Redis and Amazon’s MemoryDB

If you pay attention to the annual “StackOverflow Devel­oper Survey”—and, as a DBTA reader, you probably should—you might be interested in how developers use and rate the various database platforms. Usage responses are unsur­prising; MySQL, SQLite, SQL Server, and PostgreSQL all show up as the most widely used databases. But when you look at the most “loved” databases, the results are actually somewhat sur­prising—Redis consistently shows up as the most loved data­base platform by developers.

For database professionals, who are accustomed to enterprise DBMS systems such as Oracle and SQL Server, Redis barely seems to be a database at all, and, indeed, Redis is often used more as a cache than as a database of record.


Redis (REmote DIctionary Server) was cre­ated by Salvatore Sanfilippo in 2009 and initially envisaged as a simple in-memory system capa­ble of sustaining very high transaction rates on underpowered systems, such as virtual machine images. Redis follows a familiar key-value store architecture in which keys point to objects. In Redis, objects consist mainly of strings and various types of collections of strings (lists, sorted lists, hash maps, etc.). Only primary key lookups are supported; Redis does not have a secondary index­ing mechanism.

Although Redis was designed to hold all data in memory, it does support swapping out data to disk and uses snapshots and write-ahead logging to ensure that data is not lost in the event of failure. So, while Redis is relatively simplistic when compared to an enterprise DBMS, it is a true database that shines when the objective is to achieve very high transaction rates for simple oper­ations. It is popular among developers because of its simplicity, reliability, and performance.


Redis was originally entirely licensed under a BSD [Berkeley Software Distribution] open source license. However, along with a cohort of open source software vendors, including MongoDB and Elastic, Redis (the company) became concerned about hyper-cloud vendors’—particularly Amazon’s—use of the software. The worry was that these cloud vendors might sell hosted Redis ser­vices within their cloud platforms without paying license fees to the software creators or contributing in any meaningful way to the open source software projects.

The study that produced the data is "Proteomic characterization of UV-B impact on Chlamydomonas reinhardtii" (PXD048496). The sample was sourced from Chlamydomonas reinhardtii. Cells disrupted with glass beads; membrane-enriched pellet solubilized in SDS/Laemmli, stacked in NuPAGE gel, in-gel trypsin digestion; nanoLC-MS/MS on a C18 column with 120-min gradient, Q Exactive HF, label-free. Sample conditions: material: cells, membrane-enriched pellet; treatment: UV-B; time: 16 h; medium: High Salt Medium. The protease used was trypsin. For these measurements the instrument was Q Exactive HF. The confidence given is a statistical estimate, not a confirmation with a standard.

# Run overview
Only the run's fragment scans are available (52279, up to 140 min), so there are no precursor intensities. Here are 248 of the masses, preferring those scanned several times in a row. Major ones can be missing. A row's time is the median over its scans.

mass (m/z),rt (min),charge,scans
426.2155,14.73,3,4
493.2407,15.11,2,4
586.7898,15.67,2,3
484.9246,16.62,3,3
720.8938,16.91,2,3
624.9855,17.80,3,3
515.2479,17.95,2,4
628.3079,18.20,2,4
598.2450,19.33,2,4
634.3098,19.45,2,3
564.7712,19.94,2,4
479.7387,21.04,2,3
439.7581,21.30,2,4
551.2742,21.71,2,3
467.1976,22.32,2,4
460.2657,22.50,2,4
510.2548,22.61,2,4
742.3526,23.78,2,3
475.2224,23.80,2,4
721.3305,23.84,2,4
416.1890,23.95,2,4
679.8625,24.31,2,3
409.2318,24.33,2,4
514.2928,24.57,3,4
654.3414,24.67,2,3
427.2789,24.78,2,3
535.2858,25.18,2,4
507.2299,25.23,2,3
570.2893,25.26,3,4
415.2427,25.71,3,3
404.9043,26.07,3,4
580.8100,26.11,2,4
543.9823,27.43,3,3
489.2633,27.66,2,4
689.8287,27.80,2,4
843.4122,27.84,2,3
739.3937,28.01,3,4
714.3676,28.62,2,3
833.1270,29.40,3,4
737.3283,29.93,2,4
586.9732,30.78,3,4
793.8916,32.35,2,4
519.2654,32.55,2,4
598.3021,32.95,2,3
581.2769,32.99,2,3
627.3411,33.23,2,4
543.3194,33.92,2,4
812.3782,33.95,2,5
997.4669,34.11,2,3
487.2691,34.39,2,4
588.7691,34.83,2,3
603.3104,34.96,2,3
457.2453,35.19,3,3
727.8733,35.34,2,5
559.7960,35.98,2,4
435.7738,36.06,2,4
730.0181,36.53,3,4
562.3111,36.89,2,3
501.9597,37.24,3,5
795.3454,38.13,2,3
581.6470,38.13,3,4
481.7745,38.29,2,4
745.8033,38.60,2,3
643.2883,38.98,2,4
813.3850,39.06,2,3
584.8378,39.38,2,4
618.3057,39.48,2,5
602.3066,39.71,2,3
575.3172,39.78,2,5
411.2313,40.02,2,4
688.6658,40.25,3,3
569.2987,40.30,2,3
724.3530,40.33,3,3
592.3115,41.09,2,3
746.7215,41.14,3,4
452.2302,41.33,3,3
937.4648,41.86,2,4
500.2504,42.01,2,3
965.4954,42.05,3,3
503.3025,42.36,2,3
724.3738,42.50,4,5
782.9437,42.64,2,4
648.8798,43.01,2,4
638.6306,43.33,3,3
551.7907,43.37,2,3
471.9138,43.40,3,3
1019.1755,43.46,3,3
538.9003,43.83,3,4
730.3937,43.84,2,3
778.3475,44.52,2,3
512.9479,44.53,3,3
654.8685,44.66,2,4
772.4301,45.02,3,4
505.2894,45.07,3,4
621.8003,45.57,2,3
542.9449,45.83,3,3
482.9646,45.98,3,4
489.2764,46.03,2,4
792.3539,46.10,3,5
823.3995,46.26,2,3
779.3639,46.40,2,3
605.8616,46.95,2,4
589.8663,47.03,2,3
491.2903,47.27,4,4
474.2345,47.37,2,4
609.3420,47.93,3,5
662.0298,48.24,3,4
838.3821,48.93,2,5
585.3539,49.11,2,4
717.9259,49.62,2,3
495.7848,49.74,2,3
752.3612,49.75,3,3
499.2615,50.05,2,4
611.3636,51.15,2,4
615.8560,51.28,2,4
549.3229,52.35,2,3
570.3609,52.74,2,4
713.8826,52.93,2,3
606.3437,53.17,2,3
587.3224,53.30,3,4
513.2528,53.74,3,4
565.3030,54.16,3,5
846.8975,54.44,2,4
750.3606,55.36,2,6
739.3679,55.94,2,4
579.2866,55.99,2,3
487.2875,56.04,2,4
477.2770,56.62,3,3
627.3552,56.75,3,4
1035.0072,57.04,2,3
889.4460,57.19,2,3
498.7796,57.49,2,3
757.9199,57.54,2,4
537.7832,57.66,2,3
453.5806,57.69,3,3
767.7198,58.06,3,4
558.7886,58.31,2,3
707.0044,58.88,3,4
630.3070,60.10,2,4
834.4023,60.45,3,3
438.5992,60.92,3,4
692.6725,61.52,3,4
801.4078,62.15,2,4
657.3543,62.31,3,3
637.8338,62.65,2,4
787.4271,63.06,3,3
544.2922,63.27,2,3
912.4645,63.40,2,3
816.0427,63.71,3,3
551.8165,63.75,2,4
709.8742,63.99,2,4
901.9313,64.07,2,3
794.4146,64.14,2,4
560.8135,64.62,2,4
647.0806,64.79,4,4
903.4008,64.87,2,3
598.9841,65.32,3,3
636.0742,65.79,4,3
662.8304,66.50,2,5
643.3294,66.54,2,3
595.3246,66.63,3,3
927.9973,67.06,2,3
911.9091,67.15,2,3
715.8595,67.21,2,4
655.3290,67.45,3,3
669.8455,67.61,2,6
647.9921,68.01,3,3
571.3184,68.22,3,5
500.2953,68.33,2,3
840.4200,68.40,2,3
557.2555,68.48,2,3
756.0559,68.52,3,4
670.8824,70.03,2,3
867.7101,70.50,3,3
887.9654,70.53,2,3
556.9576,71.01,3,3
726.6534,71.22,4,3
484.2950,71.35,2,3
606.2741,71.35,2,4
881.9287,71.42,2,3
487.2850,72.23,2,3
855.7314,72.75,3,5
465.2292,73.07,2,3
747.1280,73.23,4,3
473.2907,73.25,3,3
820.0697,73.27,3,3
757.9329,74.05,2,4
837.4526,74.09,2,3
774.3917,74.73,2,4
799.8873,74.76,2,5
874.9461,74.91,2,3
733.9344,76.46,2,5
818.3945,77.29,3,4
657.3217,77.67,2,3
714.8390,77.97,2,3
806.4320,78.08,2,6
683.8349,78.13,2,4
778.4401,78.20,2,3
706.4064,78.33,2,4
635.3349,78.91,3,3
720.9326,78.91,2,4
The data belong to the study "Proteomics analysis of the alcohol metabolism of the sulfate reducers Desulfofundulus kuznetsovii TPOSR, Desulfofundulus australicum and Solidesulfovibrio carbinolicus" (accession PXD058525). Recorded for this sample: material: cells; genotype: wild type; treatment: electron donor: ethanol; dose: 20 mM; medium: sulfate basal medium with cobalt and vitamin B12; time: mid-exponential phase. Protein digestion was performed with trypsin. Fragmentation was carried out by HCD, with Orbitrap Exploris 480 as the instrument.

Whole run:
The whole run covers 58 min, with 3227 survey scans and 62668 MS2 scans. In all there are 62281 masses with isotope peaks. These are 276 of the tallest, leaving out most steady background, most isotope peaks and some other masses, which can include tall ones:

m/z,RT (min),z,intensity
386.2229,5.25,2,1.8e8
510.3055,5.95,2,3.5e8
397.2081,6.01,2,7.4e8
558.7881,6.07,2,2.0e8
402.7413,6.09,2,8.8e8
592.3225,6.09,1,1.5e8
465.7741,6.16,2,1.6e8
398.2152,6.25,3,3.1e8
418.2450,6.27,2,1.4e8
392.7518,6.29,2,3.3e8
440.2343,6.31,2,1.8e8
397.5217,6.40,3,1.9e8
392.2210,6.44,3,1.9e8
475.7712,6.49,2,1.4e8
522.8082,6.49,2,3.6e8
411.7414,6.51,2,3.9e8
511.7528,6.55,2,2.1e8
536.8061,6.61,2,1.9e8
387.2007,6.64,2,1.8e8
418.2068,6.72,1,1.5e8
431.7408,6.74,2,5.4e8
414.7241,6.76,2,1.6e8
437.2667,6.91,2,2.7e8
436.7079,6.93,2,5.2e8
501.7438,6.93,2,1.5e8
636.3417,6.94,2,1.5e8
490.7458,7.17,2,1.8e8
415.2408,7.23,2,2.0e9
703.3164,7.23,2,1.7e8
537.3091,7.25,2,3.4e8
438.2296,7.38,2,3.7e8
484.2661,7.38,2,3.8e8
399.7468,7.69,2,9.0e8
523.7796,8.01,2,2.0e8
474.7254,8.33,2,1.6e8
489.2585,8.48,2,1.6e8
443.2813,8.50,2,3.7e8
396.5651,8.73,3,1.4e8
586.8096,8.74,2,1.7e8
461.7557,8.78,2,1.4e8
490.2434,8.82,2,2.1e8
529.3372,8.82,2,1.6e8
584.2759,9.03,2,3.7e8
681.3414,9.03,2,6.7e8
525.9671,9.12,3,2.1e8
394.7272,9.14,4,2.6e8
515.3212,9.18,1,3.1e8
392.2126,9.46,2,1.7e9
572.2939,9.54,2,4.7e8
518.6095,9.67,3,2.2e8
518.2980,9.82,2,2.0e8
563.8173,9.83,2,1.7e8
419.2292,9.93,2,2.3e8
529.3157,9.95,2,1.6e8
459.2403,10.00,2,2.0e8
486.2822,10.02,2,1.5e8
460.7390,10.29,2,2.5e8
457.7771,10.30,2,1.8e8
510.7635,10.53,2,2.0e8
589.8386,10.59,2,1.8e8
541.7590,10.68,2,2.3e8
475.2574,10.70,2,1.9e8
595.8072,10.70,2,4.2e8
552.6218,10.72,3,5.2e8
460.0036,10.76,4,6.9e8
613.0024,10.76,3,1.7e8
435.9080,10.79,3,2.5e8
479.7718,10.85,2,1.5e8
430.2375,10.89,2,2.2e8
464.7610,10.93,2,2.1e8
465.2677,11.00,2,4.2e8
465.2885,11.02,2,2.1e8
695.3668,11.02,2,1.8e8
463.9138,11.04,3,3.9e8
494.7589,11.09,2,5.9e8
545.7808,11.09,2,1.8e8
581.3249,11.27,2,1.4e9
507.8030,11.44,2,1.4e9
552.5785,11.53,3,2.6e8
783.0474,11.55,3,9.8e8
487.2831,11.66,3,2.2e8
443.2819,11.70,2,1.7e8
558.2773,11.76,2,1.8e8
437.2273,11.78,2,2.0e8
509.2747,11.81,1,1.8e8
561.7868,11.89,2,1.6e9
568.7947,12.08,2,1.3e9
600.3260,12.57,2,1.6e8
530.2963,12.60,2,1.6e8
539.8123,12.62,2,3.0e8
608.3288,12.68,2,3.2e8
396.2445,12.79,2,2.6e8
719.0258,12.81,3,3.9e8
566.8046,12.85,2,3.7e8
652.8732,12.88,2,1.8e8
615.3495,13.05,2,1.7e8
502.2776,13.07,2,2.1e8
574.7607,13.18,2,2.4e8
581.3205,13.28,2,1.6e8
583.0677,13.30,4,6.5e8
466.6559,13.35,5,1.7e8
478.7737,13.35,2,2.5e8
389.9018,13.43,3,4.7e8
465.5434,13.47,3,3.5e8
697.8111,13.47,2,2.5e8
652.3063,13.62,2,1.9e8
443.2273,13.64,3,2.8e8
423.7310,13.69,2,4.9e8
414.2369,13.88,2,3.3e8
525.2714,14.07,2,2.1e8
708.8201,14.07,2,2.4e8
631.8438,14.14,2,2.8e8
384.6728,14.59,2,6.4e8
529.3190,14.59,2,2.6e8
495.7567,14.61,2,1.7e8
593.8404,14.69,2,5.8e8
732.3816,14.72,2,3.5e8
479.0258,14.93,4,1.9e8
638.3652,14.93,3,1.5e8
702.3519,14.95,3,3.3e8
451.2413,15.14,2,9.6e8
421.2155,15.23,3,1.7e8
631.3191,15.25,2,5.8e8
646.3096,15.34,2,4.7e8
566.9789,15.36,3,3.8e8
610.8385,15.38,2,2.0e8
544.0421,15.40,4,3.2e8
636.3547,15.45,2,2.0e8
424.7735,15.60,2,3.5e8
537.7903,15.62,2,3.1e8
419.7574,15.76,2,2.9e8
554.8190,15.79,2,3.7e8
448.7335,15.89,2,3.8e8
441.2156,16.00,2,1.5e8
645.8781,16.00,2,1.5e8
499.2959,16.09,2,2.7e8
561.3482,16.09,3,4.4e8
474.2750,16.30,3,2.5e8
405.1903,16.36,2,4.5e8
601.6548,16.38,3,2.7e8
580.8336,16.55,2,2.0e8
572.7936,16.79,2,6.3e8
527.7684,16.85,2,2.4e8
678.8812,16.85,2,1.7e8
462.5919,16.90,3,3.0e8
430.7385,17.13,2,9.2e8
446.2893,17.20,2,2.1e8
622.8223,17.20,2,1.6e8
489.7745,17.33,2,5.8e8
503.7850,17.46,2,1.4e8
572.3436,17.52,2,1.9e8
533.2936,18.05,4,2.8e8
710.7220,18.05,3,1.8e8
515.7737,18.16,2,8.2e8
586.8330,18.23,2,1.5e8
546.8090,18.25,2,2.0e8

Amazon has a particularly poor track record in this respect. Many, maybe even most, Amazon Web Services offerings are based on open source projects, and Amazon monetizes these very successfully as hosted services. Critics argue that Amazon rarely contrib­utes significantly to the open source codebase, and, in many cases, has instead forked the code and kept their enhancements private. Amazon counters that it is simply operating within the terms of the open source licenses and points to its contribu­tions to open source (which, it must be said, are much less significant than those from other companies of com­parable size).

The Redis company has evolved its license in a manner that inhibits free usage of the software by cloud vendors. Possibly in response, Amazon has announced MemoryDB for Redis—a Redis-compatible service that supports the Redis API set without relying on the entire Redis codebase.

Future Trends

MemoryDB has a fairly hefty price when considered against comparable Redis-based services, but, as with all Amazon offer­ings, it is bound to find a niche with some customers. The Redis company will continue to exploit its popularity with developers in its cloud offering so both parties will continue to thrive.

However, this latest Amazon service represents a continuation of a concerning trend. Over the past few years, we’ve seen open source vendors move their licensing away from pure open source to prevent exploitation by the hyper cloud vendors. The cloud vendors are increasingly responding by creating API-compatible “clones” of the open source projects. We’ve seen examples of this with MongoDB and Elasticsearch, as well as with Redis. If these trends continue, then open source may become less open, and a schism in functionality may emerge between the cloud-based clones and their open source progenitors.